2 Comments

  1. Bernard Abramson

    14 August 2015 at 4:12 pm

    Gil,

    Is there a password manager which does NOT store (encrypted) data online but still allows you to use its capabilities across multiple devices? I use Dashlane — I tried 1Password and LastPass but rejected them for user interface reasons. Dashlane isn’t great on my iPhone and iPad as it isn’t integrated into the browser (it is on the Mac) but comes with its own browser.

    Bernard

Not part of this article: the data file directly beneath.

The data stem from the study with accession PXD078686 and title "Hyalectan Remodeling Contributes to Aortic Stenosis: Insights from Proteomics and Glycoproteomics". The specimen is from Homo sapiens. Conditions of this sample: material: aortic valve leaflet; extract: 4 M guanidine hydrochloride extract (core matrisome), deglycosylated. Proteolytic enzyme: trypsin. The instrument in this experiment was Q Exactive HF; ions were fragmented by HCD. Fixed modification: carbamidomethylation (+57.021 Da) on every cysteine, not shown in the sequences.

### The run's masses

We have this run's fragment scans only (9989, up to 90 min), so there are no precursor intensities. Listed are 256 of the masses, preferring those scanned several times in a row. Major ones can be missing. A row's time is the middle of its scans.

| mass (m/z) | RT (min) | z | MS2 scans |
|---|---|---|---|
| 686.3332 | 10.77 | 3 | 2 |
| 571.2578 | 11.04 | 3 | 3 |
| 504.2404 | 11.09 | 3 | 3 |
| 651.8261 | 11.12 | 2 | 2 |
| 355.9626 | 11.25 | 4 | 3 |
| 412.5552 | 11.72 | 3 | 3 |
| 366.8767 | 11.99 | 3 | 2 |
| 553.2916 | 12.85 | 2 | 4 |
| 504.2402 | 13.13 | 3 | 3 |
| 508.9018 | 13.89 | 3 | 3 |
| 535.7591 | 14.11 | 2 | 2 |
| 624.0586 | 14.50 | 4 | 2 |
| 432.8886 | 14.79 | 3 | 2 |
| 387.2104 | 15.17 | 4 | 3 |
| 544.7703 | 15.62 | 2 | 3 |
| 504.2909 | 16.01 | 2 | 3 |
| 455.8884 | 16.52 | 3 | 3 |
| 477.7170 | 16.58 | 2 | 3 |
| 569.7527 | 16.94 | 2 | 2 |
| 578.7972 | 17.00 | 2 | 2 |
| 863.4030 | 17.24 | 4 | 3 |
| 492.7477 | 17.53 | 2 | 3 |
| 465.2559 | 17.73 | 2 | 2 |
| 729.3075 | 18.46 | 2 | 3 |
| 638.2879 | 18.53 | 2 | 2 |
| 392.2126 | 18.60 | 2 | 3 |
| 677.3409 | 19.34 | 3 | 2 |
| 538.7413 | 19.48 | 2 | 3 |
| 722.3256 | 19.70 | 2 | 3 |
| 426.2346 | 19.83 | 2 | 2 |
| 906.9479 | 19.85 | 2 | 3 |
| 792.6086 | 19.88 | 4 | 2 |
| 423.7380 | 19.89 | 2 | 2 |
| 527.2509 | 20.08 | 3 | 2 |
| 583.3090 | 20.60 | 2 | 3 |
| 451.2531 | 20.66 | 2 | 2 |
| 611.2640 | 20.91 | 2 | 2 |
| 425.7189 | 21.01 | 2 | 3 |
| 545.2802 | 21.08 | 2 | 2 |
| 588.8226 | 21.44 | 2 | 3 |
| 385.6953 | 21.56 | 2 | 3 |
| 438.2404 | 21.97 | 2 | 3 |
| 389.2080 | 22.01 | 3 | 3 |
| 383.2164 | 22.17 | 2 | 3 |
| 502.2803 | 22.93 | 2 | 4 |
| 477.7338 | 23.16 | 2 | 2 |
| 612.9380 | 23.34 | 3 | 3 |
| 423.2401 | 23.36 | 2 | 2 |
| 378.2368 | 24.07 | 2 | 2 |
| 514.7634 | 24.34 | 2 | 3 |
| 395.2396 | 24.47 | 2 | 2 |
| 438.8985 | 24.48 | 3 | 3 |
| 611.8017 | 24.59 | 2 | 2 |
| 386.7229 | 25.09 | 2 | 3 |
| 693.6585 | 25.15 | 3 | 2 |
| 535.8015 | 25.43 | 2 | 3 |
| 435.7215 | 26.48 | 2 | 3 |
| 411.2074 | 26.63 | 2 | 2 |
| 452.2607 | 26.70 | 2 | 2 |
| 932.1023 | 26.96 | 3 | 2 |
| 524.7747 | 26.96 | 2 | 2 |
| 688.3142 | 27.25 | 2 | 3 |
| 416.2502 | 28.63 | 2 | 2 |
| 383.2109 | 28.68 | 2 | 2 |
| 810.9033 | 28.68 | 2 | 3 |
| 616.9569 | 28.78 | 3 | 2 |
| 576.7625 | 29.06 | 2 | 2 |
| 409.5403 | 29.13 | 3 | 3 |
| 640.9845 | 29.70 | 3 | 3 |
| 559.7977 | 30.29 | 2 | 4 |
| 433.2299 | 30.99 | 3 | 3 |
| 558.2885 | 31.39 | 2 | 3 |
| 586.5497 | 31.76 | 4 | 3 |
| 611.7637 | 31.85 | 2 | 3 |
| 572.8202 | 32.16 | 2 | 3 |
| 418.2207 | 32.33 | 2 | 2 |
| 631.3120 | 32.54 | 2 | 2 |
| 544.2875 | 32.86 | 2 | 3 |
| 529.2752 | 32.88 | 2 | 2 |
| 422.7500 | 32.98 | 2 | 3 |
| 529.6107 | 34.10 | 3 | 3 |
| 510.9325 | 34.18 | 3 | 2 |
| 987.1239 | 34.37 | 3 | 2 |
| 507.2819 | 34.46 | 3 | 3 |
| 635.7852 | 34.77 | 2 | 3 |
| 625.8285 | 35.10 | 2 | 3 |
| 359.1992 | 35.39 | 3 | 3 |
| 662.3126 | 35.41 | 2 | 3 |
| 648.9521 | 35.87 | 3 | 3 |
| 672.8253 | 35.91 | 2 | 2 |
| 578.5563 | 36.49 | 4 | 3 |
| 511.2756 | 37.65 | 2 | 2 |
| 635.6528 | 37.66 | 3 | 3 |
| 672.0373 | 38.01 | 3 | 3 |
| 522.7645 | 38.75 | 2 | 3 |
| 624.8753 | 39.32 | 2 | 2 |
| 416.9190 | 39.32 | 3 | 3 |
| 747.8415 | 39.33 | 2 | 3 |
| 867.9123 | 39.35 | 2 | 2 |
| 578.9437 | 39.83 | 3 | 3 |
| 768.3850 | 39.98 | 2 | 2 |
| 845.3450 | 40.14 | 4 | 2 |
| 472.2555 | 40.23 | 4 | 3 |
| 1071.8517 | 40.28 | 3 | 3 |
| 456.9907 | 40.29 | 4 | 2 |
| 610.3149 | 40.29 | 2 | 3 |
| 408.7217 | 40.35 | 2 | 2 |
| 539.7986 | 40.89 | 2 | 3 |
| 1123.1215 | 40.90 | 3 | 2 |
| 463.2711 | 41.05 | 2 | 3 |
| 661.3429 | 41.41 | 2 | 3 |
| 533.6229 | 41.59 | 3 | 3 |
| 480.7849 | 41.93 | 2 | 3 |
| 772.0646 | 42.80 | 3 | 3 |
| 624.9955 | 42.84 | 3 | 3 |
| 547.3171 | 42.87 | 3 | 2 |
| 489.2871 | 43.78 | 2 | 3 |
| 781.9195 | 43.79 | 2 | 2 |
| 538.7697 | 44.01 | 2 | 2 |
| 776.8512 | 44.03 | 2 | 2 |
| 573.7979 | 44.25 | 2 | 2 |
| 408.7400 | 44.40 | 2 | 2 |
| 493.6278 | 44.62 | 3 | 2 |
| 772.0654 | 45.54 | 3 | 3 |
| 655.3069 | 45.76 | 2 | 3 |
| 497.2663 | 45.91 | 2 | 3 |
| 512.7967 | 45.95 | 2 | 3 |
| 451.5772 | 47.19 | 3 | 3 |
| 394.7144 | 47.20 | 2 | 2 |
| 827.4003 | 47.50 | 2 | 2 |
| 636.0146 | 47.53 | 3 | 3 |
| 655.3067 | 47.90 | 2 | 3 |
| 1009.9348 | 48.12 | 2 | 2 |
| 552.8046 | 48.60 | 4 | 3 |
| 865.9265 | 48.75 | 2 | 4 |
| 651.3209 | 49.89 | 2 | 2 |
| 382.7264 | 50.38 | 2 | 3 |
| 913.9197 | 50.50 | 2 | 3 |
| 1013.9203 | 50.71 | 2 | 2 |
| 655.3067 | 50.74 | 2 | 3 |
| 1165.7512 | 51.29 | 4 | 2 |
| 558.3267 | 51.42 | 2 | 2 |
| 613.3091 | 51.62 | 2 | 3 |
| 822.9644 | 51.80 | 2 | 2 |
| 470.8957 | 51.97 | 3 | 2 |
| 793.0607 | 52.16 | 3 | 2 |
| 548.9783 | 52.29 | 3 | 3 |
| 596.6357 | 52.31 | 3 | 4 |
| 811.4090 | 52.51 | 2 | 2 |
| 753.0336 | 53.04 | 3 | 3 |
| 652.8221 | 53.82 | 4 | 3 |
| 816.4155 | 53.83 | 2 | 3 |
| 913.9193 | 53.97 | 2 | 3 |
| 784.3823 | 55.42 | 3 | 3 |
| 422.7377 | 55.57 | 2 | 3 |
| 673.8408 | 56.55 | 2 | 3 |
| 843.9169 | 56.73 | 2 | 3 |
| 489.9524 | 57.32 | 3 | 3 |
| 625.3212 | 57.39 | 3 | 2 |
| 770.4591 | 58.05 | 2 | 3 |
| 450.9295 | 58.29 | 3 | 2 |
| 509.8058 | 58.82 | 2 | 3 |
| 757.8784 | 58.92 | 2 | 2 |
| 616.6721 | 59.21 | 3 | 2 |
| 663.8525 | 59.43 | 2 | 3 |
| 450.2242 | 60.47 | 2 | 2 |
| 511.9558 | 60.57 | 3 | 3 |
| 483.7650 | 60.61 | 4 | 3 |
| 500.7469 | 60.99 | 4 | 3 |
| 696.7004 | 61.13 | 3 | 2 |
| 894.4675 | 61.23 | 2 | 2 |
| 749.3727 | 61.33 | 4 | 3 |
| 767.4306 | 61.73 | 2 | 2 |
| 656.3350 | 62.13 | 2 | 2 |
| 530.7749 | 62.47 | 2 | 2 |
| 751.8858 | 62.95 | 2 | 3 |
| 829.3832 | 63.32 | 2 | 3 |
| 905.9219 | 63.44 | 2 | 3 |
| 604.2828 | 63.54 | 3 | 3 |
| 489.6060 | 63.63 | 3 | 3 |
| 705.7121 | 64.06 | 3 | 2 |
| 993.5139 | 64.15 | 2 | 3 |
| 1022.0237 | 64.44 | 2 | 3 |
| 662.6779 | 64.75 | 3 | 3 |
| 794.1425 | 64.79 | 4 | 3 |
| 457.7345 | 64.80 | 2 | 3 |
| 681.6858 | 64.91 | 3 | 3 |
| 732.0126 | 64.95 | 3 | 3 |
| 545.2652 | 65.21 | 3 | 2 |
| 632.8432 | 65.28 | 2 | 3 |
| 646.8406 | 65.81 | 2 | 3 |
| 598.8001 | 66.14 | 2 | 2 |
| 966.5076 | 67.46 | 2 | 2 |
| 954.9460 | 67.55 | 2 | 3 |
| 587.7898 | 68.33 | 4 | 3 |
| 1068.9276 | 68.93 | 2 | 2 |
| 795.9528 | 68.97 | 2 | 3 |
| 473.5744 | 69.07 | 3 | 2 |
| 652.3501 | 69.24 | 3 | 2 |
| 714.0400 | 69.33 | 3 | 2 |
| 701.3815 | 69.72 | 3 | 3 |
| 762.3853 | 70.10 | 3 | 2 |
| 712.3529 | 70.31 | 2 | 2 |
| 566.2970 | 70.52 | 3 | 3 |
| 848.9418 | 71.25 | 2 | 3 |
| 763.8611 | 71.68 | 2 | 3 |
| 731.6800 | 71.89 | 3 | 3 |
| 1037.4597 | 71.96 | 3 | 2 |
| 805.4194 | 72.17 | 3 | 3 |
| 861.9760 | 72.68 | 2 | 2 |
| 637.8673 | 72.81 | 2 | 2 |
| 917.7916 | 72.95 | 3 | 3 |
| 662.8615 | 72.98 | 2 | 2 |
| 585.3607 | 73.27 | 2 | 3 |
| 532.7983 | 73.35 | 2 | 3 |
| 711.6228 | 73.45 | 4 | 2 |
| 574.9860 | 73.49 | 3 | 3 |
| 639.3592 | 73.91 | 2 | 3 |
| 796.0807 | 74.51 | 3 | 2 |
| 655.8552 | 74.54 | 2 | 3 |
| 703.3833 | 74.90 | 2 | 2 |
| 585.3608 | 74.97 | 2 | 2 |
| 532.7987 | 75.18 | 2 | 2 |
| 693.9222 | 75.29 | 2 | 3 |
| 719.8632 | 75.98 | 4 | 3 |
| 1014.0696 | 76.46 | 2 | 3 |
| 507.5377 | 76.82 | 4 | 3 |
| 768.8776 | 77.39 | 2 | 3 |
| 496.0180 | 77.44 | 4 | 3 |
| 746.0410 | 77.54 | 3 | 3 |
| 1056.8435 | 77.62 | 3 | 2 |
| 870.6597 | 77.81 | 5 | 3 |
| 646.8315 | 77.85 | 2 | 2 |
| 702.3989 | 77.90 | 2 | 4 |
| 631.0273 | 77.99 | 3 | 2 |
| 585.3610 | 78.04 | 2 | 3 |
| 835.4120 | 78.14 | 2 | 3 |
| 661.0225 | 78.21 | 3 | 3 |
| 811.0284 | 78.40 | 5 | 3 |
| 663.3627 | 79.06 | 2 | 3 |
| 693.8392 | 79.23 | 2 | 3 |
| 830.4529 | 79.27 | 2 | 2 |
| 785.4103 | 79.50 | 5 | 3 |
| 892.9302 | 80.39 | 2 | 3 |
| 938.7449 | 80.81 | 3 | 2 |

• Hi, Bernard. Roboform and 1Password are two PMs that store the vault locally, I have to say, I really love the 1Password UI and I use it to store credit cards, licenses, reward program cards, business/personal identities, secure notes, etc. The best thing about it is there is no UI for the most part, you just hit command-backslash when you’re on the login page of a site and 1Password pops in the user ID and password and shoots you right in. There are no PMs that are integrated into the Safari browser on the iPhone or iPad because Apple does not allow that for security reasons. However, 1Password does have the next best thing, it uses an iOS 8 app extension with Safari so that you can jump right over to 1Password from Safari, get the login and jump right back to your Web page. More info here: https://blog.agilebits.com/2014/09/17/1password-5-ios-how-to-enable-the-extension-safari-apps/